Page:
Green methanol is a low-carbon fuel that is made from carbon dioxide and either biomass or renewable electricity. Fuel produced by BLRE would source wood fiber from local timber and have a negative carbon intensity as a result of the facility’s planned use of carbon capture and storage at a sequestration site to be determined, the company says.
The Danish shipping and logistics company A.P. Moller-Maersk has signed a letter of intent for an offtake agreement with SunGas to purchase fuel from the proposed Pineville facility for its fleet of methanol-powered container vessels.
“The formation of Beaver Lake Renewable Energy is a testament to Louisiana’s determination to address climate change and foster sustainable economic growth,” said Richard Cornelison, director of marketing and economic development for Cleco Power. “Cleco is proud to have played a part in creating an environment that attracts pioneering clean energy projects like BLRE. We remain dedicated to providing reliable, clean electricity and supporting initiatives that contribute to a better and more sustainable future.”
SLB Investing $18.5M In Former GM Plant
In Shreveport, SLB will establish a manufacturing facility in a former General Motors assembly plant. The new Caddo Parish facility will leverage the global technology company’s capabilities in contract manufacturing, system integration and industrialization of digital infrastructure equipment that support its core mission of energy innovation for a balanced planet.
The company’s $18.5 million investment is expected to create 596 new direct jobs with an annual payroll of more than $50 million over the next three years. LED estimates the project will result in an additional 749 new indirect jobs, for a total of 1,345 new jobs in the Northwest Region.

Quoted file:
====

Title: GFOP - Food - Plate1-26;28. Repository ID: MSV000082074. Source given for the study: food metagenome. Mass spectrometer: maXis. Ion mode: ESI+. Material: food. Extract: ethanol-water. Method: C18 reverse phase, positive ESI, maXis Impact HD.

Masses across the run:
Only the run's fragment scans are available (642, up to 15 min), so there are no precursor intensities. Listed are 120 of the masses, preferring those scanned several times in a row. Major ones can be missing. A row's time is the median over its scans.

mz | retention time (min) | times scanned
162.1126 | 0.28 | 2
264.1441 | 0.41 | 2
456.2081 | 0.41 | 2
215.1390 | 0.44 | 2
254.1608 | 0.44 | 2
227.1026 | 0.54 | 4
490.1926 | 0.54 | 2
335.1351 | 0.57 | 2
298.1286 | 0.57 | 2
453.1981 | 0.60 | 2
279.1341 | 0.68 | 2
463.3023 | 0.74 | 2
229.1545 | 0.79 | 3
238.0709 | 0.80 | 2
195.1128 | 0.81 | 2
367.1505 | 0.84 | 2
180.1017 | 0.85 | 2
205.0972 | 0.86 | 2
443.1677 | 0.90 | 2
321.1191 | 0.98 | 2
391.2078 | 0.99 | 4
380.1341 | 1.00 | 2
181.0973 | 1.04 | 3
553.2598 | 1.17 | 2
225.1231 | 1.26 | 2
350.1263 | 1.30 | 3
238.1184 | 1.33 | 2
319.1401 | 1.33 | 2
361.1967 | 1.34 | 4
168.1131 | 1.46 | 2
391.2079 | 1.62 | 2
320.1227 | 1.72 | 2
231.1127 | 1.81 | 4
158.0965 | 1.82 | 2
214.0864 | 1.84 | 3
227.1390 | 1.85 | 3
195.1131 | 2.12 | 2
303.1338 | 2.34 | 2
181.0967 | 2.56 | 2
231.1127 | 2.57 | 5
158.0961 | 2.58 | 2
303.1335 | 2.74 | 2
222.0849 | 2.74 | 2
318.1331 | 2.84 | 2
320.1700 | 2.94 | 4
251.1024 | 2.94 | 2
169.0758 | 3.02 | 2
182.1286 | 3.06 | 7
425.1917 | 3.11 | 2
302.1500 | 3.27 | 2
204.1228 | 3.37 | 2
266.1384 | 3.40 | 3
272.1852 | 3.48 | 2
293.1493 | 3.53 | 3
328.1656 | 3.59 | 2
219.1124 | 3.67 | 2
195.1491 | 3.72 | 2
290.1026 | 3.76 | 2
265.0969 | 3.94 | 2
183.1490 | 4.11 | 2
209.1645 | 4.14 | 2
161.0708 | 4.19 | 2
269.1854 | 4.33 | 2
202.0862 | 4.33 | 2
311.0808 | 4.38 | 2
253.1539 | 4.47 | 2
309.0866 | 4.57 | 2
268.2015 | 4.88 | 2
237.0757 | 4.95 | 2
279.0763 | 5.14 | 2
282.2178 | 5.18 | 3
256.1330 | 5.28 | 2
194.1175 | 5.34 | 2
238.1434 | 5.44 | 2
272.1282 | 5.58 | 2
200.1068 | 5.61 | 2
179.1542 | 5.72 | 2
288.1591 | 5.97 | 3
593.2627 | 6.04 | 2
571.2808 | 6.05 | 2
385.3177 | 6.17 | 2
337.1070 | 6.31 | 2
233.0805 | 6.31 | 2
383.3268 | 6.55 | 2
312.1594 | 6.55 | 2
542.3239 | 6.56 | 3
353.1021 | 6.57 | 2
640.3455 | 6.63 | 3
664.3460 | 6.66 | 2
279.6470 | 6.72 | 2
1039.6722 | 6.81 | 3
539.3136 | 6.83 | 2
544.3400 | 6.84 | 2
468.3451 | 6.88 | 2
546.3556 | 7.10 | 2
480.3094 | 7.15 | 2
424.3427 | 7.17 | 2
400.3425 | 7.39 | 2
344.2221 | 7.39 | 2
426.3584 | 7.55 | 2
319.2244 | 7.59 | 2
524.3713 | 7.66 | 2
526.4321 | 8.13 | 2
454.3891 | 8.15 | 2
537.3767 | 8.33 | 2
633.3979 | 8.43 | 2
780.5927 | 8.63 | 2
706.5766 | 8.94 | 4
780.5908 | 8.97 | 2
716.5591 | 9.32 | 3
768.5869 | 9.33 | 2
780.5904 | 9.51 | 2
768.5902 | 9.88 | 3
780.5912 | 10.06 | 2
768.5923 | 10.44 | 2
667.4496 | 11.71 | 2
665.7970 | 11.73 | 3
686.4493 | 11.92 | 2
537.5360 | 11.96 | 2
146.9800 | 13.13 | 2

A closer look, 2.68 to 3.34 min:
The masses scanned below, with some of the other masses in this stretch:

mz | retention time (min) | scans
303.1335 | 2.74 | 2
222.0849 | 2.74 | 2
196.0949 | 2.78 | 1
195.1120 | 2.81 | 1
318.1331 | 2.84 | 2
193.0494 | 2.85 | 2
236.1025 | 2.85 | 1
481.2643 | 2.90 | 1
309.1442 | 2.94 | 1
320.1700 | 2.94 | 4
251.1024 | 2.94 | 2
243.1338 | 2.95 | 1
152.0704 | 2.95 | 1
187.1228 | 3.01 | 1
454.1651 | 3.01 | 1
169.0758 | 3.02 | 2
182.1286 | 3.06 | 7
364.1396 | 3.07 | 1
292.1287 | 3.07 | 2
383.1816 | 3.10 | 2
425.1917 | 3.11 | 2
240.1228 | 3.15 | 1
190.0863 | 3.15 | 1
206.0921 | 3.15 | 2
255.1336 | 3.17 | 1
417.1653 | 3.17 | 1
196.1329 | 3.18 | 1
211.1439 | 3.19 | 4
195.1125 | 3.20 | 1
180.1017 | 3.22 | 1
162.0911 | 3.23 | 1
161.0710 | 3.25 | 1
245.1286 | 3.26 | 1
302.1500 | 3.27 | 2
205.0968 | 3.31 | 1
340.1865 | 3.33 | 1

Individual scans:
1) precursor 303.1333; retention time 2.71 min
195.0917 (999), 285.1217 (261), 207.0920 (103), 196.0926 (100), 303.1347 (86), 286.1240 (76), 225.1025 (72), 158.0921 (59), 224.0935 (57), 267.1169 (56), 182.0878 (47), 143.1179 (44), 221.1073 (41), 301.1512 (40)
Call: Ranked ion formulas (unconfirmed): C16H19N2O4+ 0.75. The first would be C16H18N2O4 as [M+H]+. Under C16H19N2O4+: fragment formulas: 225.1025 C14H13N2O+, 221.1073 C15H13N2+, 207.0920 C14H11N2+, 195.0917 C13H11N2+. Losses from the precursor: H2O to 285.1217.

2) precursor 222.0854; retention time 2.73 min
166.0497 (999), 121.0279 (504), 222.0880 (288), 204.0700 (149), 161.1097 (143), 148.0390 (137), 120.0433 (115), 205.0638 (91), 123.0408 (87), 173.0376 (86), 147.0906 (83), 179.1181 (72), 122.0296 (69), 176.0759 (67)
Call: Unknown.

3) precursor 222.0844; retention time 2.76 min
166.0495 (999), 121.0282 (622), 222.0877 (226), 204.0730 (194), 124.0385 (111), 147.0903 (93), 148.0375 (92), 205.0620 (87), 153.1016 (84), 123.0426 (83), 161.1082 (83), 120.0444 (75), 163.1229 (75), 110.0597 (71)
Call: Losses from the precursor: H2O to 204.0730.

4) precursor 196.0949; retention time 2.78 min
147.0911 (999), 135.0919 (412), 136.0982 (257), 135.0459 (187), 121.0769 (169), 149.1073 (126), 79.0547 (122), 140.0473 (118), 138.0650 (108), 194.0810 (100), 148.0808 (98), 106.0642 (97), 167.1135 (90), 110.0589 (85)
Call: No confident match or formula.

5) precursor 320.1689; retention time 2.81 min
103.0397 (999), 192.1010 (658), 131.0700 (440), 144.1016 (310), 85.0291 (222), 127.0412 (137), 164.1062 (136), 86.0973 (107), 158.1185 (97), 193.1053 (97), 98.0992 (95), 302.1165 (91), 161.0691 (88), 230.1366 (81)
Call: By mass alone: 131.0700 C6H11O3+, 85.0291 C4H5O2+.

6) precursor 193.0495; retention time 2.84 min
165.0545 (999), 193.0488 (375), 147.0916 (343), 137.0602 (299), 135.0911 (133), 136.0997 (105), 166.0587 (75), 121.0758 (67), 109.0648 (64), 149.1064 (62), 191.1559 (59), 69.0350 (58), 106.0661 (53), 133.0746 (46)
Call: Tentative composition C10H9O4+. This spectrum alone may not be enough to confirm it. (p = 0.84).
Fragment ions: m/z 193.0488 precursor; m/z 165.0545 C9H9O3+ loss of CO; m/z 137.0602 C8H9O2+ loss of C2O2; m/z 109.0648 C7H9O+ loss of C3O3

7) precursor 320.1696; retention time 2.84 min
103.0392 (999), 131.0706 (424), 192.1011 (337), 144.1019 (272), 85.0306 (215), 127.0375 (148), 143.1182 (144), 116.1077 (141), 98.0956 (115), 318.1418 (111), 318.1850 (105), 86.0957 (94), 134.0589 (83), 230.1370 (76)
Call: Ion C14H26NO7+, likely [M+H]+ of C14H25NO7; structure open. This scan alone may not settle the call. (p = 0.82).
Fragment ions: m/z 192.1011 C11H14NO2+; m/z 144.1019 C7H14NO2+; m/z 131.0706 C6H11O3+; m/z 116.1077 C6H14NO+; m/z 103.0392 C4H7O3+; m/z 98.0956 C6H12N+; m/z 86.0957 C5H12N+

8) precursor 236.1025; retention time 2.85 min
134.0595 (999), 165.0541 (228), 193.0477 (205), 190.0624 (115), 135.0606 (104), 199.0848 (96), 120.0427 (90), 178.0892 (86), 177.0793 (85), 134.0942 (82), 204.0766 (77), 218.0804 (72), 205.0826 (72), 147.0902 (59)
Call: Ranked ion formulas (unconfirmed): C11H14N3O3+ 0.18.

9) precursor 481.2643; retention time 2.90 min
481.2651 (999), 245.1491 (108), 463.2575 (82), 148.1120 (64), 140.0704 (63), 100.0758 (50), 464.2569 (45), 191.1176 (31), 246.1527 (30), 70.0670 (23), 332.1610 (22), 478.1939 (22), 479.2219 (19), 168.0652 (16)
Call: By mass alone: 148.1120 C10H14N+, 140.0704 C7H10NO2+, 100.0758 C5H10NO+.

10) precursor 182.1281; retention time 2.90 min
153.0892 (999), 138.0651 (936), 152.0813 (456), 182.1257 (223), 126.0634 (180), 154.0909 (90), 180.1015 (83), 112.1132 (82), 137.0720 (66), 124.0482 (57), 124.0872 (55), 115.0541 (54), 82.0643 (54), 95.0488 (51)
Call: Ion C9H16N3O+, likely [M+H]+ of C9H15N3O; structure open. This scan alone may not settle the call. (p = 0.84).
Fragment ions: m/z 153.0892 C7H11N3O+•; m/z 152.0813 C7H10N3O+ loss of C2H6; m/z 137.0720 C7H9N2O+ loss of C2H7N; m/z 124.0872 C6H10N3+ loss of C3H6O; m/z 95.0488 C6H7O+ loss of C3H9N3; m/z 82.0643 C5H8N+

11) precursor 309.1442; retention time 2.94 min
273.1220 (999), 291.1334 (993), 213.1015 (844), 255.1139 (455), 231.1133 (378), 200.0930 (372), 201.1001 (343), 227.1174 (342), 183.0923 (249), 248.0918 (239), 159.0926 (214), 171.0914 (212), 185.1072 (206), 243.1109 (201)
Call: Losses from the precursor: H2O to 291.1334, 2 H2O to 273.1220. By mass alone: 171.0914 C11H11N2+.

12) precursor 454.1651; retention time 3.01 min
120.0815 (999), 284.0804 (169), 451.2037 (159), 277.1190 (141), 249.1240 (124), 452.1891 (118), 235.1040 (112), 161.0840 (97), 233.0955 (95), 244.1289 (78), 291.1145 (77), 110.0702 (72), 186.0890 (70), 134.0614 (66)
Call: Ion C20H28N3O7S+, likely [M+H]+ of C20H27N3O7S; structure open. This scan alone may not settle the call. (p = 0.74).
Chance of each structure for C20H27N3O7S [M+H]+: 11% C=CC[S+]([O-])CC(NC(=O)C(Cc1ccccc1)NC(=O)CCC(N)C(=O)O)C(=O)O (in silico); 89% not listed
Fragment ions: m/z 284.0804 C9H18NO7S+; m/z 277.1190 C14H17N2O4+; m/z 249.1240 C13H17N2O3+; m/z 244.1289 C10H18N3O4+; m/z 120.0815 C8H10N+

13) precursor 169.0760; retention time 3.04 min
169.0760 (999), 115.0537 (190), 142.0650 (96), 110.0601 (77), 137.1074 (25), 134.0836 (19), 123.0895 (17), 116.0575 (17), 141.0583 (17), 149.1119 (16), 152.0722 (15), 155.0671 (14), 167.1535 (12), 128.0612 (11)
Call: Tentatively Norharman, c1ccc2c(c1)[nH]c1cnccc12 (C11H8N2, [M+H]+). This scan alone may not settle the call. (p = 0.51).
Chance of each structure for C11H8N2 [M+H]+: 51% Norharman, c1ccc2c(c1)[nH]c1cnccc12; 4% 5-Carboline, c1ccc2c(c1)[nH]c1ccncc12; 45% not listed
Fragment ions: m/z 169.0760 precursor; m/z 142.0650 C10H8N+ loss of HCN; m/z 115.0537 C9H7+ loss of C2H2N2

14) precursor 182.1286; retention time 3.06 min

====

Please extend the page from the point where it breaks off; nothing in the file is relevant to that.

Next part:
Earlier this month, SLB signed a seven-year lease agreement with Shreveport Business Park to renovate and occupy the 1 million square-feet of the former GM plant that has been vacant since 2012. SLB expects renovations to be complete early next year. Production is estimated to reach full capacity by the end of 2026.
To secure the project in Shreveport, Louisiana offered SLB a competitive incentives package which includes LED FastStart and a $4.5 million performance-based grant for building and infrastructure improvements upon meeting investment and employment targets. The company is expected to participate in the state’s Quality Jobs program.
“LED and its nationally recognized workforce development program FastStart will be an important partner in helping us to find and train the skilled workforce that will make this project a success,” said Bruce Miller, SLB’s Vice President of Industry Affairs for North America. “We would also like to thank NLEP for their team’s responsiveness and dedication throughout this process. We look forward to creating hundreds of quality jobs locally, and to becoming a valued part of the Shreveport community.”